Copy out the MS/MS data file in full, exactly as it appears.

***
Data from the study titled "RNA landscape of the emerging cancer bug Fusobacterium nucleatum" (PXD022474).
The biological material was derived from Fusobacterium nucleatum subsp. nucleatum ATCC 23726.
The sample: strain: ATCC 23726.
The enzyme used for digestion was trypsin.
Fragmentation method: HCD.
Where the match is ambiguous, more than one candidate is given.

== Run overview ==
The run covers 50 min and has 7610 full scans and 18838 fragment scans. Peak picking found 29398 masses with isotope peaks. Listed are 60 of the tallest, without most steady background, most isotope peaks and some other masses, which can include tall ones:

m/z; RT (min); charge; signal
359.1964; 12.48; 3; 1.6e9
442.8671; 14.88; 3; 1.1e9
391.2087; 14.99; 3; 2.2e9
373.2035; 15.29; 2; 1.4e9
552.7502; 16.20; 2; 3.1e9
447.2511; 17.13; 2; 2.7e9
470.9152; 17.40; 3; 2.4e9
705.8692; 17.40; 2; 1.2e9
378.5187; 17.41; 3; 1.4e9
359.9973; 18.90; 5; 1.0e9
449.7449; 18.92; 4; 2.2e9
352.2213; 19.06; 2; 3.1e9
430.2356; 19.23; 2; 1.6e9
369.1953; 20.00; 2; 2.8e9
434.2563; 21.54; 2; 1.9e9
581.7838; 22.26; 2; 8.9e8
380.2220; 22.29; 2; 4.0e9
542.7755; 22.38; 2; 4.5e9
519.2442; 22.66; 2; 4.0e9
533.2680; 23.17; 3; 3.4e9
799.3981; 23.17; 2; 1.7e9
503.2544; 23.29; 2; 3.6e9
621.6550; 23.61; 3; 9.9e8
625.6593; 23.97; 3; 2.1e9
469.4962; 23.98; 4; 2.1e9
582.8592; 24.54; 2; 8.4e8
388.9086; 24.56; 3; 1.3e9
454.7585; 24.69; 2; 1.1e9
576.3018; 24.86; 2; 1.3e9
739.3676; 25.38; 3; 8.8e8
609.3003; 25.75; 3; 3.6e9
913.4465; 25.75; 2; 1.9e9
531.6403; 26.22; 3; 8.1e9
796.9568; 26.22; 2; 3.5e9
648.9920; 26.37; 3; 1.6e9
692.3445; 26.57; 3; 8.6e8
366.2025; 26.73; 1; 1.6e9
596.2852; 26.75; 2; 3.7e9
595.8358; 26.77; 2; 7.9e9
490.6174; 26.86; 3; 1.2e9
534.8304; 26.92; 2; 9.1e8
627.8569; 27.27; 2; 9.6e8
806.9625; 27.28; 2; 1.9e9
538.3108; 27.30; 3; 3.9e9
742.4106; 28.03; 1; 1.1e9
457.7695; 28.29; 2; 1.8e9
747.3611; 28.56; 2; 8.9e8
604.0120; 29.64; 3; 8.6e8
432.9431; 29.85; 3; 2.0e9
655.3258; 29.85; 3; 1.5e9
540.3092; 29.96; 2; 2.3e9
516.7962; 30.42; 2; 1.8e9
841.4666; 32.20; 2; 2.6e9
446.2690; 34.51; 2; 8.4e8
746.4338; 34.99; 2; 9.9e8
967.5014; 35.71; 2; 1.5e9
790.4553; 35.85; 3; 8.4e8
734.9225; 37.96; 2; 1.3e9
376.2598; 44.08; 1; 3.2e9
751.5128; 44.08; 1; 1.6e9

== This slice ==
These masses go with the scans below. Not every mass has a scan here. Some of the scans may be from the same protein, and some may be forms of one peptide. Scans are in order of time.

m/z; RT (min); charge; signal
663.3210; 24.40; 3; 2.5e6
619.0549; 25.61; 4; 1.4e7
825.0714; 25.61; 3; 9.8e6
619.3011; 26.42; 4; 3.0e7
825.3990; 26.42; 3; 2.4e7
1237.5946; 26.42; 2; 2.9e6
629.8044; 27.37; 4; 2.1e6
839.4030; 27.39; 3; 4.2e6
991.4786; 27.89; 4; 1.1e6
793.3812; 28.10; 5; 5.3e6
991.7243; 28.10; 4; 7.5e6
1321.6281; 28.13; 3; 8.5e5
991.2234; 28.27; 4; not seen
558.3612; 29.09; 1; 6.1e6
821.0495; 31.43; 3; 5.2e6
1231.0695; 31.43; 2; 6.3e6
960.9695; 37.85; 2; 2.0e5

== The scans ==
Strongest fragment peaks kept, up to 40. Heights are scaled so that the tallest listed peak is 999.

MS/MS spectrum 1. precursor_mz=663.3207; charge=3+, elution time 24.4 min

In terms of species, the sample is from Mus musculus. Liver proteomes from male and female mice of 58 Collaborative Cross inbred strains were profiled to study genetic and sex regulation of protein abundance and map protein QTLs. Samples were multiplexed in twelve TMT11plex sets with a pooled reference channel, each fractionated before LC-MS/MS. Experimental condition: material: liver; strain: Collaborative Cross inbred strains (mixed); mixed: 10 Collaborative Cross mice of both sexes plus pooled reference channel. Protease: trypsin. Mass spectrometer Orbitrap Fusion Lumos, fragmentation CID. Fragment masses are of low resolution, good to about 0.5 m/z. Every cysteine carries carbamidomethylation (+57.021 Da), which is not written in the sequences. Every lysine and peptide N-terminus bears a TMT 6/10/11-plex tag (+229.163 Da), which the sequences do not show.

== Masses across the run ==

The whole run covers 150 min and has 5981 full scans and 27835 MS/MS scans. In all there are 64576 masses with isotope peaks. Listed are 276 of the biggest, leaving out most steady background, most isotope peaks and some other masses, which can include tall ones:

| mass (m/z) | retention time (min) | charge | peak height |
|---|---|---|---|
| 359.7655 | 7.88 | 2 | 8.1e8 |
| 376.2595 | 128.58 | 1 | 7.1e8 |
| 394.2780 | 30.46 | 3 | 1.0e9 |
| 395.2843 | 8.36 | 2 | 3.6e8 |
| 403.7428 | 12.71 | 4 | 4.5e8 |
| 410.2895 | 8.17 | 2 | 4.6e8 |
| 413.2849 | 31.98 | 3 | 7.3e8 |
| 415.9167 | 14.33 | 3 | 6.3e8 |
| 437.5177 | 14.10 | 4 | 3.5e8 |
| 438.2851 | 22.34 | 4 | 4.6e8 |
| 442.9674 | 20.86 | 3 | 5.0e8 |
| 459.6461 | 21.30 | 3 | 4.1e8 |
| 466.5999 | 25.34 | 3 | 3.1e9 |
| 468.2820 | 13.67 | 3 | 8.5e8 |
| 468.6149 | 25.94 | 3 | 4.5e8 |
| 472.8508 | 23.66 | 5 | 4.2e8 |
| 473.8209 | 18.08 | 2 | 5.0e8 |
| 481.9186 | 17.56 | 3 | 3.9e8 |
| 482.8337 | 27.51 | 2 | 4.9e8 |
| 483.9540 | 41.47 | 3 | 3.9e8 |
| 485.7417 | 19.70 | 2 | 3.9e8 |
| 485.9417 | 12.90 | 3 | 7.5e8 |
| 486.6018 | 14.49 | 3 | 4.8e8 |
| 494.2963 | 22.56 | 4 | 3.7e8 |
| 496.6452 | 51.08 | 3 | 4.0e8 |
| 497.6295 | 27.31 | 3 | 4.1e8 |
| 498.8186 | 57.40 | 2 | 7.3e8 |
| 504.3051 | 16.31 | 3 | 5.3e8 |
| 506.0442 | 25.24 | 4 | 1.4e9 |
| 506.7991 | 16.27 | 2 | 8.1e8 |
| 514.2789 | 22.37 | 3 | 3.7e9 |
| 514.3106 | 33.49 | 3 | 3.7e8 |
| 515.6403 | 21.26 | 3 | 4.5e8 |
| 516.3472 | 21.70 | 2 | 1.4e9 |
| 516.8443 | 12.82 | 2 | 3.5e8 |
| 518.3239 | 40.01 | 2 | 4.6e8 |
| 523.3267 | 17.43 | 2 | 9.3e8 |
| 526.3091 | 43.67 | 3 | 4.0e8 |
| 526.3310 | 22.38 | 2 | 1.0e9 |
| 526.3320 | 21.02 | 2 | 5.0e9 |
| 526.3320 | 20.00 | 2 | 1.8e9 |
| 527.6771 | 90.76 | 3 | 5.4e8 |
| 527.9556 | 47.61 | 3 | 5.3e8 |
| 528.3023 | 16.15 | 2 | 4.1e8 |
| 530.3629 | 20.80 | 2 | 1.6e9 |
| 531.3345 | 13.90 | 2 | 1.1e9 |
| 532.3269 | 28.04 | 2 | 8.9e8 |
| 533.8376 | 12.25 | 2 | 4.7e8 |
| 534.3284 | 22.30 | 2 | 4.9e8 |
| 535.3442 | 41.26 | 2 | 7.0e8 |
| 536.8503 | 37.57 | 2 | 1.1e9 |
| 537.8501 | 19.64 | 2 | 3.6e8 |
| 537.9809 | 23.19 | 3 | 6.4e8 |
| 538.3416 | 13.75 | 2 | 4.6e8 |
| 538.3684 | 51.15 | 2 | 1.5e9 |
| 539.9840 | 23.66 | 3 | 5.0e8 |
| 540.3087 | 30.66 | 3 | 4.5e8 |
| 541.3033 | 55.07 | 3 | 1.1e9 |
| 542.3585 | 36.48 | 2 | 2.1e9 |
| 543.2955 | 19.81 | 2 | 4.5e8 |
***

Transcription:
Data from the study titled "RNA landscape of the emerging cancer bug Fusobacterium nucleatum" (PXD022474).
The biological material was derived from Fusobacterium nucleatum subsp. nucleatum ATCC 23726.
The sample: strain: ATCC 23726.
The enzyme used for digestion was trypsin.
Fragmentation method: HCD.
Where the match is ambiguous, more than one candidate is given.

== Run overview ==
The run covers 50 min and has 7610 full scans and 18838 fragment scans. Peak picking found 29398 masses with isotope peaks. Listed are 60 of the tallest, without most steady background, most isotope peaks and some other masses, which can include tall ones:

m/z; RT (min); charge; signal
359.1964; 12.48; 3; 1.6e9
442.8671; 14.88; 3; 1.1e9
391.2087; 14.99; 3; 2.2e9
373.2035; 15.29; 2; 1.4e9
552.7502; 16.20; 2; 3.1e9
447.2511; 17.13; 2; 2.7e9
470.9152; 17.40; 3; 2.4e9
705.8692; 17.40; 2; 1.2e9
378.5187; 17.41; 3; 1.4e9
359.9973; 18.90; 5; 1.0e9
449.7449; 18.92; 4; 2.2e9
352.2213; 19.06; 2; 3.1e9
430.2356; 19.23; 2; 1.6e9
369.1953; 20.00; 2; 2.8e9
434.2563; 21.54; 2; 1.9e9
581.7838; 22.26; 2; 8.9e8
380.2220; 22.29; 2; 4.0e9
542.7755; 22.38; 2; 4.5e9
519.2442; 22.66; 2; 4.0e9
533.2680; 23.17; 3; 3.4e9
799.3981; 23.17; 2; 1.7e9
503.2544; 23.29; 2; 3.6e9
621.6550; 23.61; 3; 9.9e8
625.6593; 23.97; 3; 2.1e9
469.4962; 23.98; 4; 2.1e9
582.8592; 24.54; 2; 8.4e8
388.9086; 24.56; 3; 1.3e9
454.7585; 24.69; 2; 1.1e9
576.3018; 24.86; 2; 1.3e9
739.3676; 25.38; 3; 8.8e8
609.3003; 25.75; 3; 3.6e9
913.4465; 25.75; 2; 1.9e9
531.6403; 26.22; 3; 8.1e9
796.9568; 26.22; 2; 3.5e9
648.9920; 26.37; 3; 1.6e9
692.3445; 26.57; 3; 8.6e8
366.2025; 26.73; 1; 1.6e9
596.2852; 26.75; 2; 3.7e9
595.8358; 26.77; 2; 7.9e9
490.6174; 26.86; 3; 1.2e9
534.8304; 26.92; 2; 9.1e8
627.8569; 27.27; 2; 9.6e8
806.9625; 27.28; 2; 1.9e9
538.3108; 27.30; 3; 3.9e9
742.4106; 28.03; 1; 1.1e9
457.7695; 28.29; 2; 1.8e9
747.3611; 28.56; 2; 8.9e8
604.0120; 29.64; 3; 8.6e8
432.9431; 29.85; 3; 2.0e9
655.3258; 29.85; 3; 1.5e9
540.3092; 29.96; 2; 2.3e9
516.7962; 30.42; 2; 1.8e9
841.4666; 32.20; 2; 2.6e9
446.2690; 34.51; 2; 8.4e8
746.4338; 34.99; 2; 9.9e8
967.5014; 35.71; 2; 1.5e9
790.4553; 35.85; 3; 8.4e8
734.9225; 37.96; 2; 1.3e9
376.2598; 44.08; 1; 3.2e9
751.5128; 44.08; 1; 1.6e9

== This slice ==
These masses go with the scans below. Not every mass has a scan here. Some of the scans may be from the same protein, and some may be forms of one peptide. Scans are in order of time.

m/z; RT (min); charge; signal
663.3210; 24.40; 3; 2.5e6
619.0549; 25.61; 4; 1.4e7
825.0714; 25.61; 3; 9.8e6
619.3011; 26.42; 4; 3.0e7
825.3990; 26.42; 3; 2.4e7
1237.5946; 26.42; 2; 2.9e6
629.8044; 27.37; 4; 2.1e6
839.4030; 27.39; 3; 4.2e6
991.4786; 27.89; 4; 1.1e6
793.3812; 28.10; 5; 5.3e6
991.7243; 28.10; 4; 7.5e6
1321.6281; 28.13; 3; 8.5e5
991.2234; 28.27; 4; not seen
558.3612; 29.09; 1; 6.1e6
821.0495; 31.43; 3; 5.2e6
1231.0695; 31.43; 2; 6.3e6
960.9695; 37.85; 2; 2.0e5

== The scans ==
Strongest fragment peaks kept, up to 40. Heights are scaled so that the tallest listed peak is 999.

MS/MS spectrum 1. precursor_mz=663.3207; charge=3+, elution time 24.4 min

In terms of species, the sample is from Mus musculus. Liver proteomes from male and female mice of 58 Collaborative Cross inbred strains were profiled to study genetic and sex regulation of protein abundance and map protein QTLs. Samples were multiplexed in twelve TMT11plex sets with a pooled reference channel, each fractionated before LC-MS/MS. Experimental condition: material: liver; strain: Collaborative Cross inbred strains (mixed); mixed: 10 Collaborative Cross mice of both sexes plus pooled reference channel. Protease: trypsin. Mass spectrometer Orbitrap Fusion Lumos, fragmentation CID. Fragment masses are of low resolution, good to about 0.5 m/z. Every cysteine carries carbamidomethylation (+57.021 Da), which is not written in the sequences. Every lysine and peptide N-terminus bears a TMT 6/10/11-plex tag (+229.163 Da), which the sequences do not show.

== Masses across the run ==

The whole run covers 150 min and has 5981 full scans and 27835 MS/MS scans. In all there are 64576 masses with isotope peaks. Listed are 276 of the biggest, leaving out most steady background, most isotope peaks and some other masses, which can include tall ones:

| mass (m/z) | retention time (min) | charge | peak height |
|---|---|---|---|
| 359.7655 | 7.88 | 2 | 8.1e8 |
| 376.2595 | 128.58 | 1 | 7.1e8 |
| 394.2780 | 30.46 | 3 | 1.0e9 |
| 395.2843 | 8.36 | 2 | 3.6e8 |
| 403.7428 | 12.71 | 4 | 4.5e8 |
| 410.2895 | 8.17 | 2 | 4.6e8 |
| 413.2849 | 31.98 | 3 | 7.3e8 |
| 415.9167 | 14.33 | 3 | 6.3e8 |
| 437.5177 | 14.10 | 4 | 3.5e8 |
| 438.2851 | 22.34 | 4 | 4.6e8 |
| 442.9674 | 20.86 | 3 | 5.0e8 |
| 459.6461 | 21.30 | 3 | 4.1e8 |
| 466.5999 | 25.34 | 3 | 3.1e9 |
| 468.2820 | 13.67 | 3 | 8.5e8 |
| 468.6149 | 25.94 | 3 | 4.5e8 |
| 472.8508 | 23.66 | 5 | 4.2e8 |
| 473.8209 | 18.08 | 2 | 5.0e8 |
| 481.9186 | 17.56 | 3 | 3.9e8 |
| 482.8337 | 27.51 | 2 | 4.9e8 |
| 483.9540 | 41.47 | 3 | 3.9e8 |
| 485.7417 | 19.70 | 2 | 3.9e8 |
| 485.9417 | 12.90 | 3 | 7.5e8 |
| 486.6018 | 14.49 | 3 | 4.8e8 |
| 494.2963 | 22.56 | 4 | 3.7e8 |
| 496.6452 | 51.08 | 3 | 4.0e8 |
| 497.6295 | 27.31 | 3 | 4.1e8 |
| 498.8186 | 57.40 | 2 | 7.3e8 |
| 504.3051 | 16.31 | 3 | 5.3e8 |
| 506.0442 | 25.24 | 4 | 1.4e9 |
| 506.7991 | 16.27 | 2 | 8.1e8 |
| 514.2789 | 22.37 | 3 | 3.7e9 |
| 514.3106 | 33.49 | 3 | 3.7e8 |
| 515.6403 | 21.26 | 3 | 4.5e8 |
| 516.3472 | 21.70 | 2 | 1.4e9 |
| 516.8443 | 12.82 | 2 | 3.5e8 |
| 518.3239 | 40.01 | 2 | 4.6e8 |
| 523.3267 | 17.43 | 2 | 9.3e8 |
| 526.3091 | 43.67 | 3 | 4.0e8 |
| 526.3310 | 22.38 | 2 | 1.0e9 |
| 526.3320 | 21.02 | 2 | 5.0e9 |
| 526.3320 | 20.00 | 2 | 1.8e9 |
| 527.6771 | 90.76 | 3 | 5.4e8 |
| 527.9556 | 47.61 | 3 | 5.3e8 |
| 528.3023 | 16.15 | 2 | 4.1e8 |
| 530.3629 | 20.80 | 2 | 1.6e9 |
| 531.3345 | 13.90 | 2 | 1.1e9 |
| 532.3269 | 28.04 | 2 | 8.9e8 |
| 533.8376 | 12.25 | 2 | 4.7e8 |
| 534.3284 | 22.30 | 2 | 4.9e8 |
| 535.3442 | 41.26 | 2 | 7.0e8 |
| 536.8503 | 37.57 | 2 | 1.1e9 |
| 537.8501 | 19.64 | 2 | 3.6e8 |
| 537.9809 | 23.19 | 3 | 6.4e8 |
| 538.3416 | 13.75 | 2 | 4.6e8 |
| 538.3684 | 51.15 | 2 | 1.5e9 |
| 539.9840 | 23.66 | 3 | 5.0e8 |
| 540.3087 | 30.66 | 3 | 4.5e8 |
| 541.3033 | 55.07 | 3 | 1.1e9 |
| 542.3585 | 36.48 | 2 | 2.1e9 |
| 543.2955 | 19.81 | 2 | 4.5e8 |